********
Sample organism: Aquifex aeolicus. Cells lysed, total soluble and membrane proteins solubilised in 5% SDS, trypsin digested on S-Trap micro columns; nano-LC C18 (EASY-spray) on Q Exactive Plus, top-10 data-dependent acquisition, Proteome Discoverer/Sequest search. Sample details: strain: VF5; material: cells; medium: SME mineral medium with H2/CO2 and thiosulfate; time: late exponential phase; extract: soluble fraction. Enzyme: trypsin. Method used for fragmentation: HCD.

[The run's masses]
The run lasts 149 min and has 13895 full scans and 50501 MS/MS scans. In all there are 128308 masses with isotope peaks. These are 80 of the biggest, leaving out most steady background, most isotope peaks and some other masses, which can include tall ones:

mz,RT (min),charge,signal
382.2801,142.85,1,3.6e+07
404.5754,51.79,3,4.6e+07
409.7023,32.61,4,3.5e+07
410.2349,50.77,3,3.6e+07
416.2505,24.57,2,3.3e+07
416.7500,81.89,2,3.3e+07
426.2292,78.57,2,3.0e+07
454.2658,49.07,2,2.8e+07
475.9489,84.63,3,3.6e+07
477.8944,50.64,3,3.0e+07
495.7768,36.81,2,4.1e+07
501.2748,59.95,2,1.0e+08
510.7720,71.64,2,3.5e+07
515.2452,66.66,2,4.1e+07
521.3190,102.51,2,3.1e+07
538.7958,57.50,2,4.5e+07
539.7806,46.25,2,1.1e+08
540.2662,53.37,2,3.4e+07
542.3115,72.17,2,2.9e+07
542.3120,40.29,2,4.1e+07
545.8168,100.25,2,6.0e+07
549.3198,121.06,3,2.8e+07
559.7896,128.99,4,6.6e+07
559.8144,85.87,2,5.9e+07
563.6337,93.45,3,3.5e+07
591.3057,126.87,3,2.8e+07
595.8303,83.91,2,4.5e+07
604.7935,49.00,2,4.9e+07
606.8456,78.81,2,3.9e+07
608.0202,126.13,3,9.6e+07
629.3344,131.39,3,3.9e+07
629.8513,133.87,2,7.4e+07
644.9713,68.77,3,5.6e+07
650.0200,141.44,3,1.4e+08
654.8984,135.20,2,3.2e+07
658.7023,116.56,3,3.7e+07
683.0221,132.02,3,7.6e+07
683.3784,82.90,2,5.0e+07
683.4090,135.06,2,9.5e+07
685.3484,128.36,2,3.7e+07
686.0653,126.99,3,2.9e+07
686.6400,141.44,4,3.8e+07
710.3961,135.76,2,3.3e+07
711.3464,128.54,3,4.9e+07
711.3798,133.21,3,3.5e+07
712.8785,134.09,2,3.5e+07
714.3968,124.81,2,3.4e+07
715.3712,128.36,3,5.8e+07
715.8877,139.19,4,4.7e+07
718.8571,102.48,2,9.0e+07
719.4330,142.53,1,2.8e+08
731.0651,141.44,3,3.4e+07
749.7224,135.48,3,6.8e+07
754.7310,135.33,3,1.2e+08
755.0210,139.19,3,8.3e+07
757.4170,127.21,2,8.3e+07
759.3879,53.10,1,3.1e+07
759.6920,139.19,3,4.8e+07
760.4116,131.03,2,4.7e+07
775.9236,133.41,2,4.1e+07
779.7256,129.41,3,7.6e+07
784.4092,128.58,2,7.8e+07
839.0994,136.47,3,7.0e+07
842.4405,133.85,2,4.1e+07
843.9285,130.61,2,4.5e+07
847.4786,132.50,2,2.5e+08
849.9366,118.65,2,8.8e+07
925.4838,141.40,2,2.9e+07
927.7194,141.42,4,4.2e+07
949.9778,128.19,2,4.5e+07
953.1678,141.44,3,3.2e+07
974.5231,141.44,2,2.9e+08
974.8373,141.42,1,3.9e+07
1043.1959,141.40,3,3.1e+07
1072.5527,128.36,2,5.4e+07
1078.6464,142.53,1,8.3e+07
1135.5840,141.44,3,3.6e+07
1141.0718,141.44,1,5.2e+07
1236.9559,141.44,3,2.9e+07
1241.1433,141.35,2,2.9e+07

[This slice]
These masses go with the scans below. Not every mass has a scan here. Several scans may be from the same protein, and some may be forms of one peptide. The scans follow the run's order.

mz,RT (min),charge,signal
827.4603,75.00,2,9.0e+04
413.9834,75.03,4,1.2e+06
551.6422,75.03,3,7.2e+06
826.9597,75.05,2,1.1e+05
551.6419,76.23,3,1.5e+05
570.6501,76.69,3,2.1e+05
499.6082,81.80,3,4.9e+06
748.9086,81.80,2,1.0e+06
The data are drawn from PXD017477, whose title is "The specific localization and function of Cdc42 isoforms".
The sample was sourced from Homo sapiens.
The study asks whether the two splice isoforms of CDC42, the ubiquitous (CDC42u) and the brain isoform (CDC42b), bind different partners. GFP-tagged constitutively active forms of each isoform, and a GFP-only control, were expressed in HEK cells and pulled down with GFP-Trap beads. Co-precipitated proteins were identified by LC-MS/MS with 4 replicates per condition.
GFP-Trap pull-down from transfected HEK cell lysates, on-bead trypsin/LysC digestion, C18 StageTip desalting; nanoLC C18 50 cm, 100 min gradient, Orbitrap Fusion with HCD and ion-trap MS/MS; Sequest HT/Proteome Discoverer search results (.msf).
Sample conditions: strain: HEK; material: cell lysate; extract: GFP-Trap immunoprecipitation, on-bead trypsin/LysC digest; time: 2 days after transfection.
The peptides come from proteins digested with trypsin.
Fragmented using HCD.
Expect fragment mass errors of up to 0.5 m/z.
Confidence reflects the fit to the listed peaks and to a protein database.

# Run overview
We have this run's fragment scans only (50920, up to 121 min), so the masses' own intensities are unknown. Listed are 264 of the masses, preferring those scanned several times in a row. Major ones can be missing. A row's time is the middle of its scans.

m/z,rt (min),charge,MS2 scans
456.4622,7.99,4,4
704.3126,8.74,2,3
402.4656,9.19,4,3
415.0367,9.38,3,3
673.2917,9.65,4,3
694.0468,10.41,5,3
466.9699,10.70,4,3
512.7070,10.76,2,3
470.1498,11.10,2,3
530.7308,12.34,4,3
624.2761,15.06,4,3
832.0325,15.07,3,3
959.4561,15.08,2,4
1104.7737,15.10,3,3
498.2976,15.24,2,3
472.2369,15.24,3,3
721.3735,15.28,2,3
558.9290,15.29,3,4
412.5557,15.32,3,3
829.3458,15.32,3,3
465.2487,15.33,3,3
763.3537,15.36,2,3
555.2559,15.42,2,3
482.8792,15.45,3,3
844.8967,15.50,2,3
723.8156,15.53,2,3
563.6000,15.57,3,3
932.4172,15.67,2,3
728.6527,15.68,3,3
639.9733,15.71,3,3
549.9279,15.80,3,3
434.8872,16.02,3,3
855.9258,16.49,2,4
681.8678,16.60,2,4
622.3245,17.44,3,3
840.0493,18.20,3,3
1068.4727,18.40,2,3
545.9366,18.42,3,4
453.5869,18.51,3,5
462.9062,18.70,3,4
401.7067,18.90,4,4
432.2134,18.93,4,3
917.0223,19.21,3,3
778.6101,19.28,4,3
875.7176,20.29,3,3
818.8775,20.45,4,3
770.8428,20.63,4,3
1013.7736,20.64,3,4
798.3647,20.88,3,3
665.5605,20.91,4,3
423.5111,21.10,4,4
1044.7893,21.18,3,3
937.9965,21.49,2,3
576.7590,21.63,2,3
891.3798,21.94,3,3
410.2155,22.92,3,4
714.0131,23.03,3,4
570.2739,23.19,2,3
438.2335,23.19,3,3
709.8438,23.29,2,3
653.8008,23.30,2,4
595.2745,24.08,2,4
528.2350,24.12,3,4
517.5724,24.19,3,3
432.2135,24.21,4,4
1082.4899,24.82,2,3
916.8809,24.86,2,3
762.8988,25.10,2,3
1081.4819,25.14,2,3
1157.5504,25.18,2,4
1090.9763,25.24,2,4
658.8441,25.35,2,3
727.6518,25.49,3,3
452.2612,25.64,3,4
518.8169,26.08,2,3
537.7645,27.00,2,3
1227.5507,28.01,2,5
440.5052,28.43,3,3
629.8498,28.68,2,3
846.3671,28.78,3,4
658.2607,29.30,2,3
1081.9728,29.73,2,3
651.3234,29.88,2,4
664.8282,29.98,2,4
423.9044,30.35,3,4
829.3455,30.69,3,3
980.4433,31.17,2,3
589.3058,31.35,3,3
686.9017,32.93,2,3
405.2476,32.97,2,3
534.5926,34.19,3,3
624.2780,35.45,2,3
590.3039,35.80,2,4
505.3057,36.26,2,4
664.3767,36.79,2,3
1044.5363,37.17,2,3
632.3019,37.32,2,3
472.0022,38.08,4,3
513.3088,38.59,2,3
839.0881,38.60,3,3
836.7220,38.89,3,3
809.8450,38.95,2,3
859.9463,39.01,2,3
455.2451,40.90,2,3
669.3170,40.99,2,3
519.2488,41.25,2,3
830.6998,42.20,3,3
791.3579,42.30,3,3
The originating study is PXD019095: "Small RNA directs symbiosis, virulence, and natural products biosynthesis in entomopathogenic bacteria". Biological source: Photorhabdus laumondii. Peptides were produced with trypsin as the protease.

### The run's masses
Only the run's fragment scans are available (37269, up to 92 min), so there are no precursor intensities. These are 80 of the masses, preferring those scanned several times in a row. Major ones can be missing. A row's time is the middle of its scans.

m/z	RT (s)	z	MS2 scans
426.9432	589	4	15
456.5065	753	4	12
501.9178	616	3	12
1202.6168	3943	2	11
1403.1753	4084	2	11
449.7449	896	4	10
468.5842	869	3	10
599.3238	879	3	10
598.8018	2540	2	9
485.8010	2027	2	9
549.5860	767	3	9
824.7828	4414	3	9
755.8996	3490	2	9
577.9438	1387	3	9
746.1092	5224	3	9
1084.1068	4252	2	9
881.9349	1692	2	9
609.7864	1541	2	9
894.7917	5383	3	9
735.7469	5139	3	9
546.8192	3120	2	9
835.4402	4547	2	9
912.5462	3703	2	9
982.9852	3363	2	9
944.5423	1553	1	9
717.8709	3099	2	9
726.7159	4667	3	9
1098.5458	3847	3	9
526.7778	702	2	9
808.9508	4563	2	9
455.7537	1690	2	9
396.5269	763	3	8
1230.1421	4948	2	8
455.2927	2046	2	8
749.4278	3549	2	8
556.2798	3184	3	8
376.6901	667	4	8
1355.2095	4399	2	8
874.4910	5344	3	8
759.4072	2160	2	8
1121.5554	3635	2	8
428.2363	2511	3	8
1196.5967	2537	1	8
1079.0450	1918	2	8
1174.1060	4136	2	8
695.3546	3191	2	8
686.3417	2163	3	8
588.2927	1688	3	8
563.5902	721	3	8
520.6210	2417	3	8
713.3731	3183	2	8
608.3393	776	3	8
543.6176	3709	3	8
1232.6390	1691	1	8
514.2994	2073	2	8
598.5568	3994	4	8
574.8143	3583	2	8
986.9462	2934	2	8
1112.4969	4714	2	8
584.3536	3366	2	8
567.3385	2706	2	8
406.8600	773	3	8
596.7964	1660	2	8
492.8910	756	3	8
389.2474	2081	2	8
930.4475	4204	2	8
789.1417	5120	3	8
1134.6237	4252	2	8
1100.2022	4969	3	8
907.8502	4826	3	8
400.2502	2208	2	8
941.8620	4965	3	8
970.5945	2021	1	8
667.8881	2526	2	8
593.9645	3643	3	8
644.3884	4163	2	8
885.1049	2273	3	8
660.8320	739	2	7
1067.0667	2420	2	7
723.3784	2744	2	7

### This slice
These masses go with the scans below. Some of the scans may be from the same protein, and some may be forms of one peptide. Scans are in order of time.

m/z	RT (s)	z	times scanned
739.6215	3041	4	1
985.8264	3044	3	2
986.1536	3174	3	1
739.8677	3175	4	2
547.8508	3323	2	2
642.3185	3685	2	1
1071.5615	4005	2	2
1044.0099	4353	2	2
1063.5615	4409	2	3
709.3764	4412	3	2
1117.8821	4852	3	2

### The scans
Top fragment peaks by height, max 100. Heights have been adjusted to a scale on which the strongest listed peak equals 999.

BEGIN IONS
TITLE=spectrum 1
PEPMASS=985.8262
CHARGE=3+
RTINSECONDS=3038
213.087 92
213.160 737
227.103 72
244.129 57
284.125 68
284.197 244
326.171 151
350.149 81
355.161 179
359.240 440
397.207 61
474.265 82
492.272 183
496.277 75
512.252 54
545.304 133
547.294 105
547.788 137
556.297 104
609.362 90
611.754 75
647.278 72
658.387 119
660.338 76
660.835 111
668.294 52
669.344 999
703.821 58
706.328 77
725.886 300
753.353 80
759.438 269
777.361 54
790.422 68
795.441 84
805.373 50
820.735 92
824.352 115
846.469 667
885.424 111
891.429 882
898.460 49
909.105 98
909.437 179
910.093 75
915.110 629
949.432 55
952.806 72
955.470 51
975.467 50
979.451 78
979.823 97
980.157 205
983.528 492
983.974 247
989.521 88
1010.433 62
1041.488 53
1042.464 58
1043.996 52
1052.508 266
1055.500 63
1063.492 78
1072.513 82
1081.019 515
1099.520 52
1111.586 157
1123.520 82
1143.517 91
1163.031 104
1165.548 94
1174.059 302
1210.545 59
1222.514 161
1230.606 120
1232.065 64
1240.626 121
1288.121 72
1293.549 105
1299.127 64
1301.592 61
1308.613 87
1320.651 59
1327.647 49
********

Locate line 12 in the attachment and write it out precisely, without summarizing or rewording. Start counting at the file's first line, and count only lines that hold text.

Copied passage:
454.2658,49.07,2,2.8e+07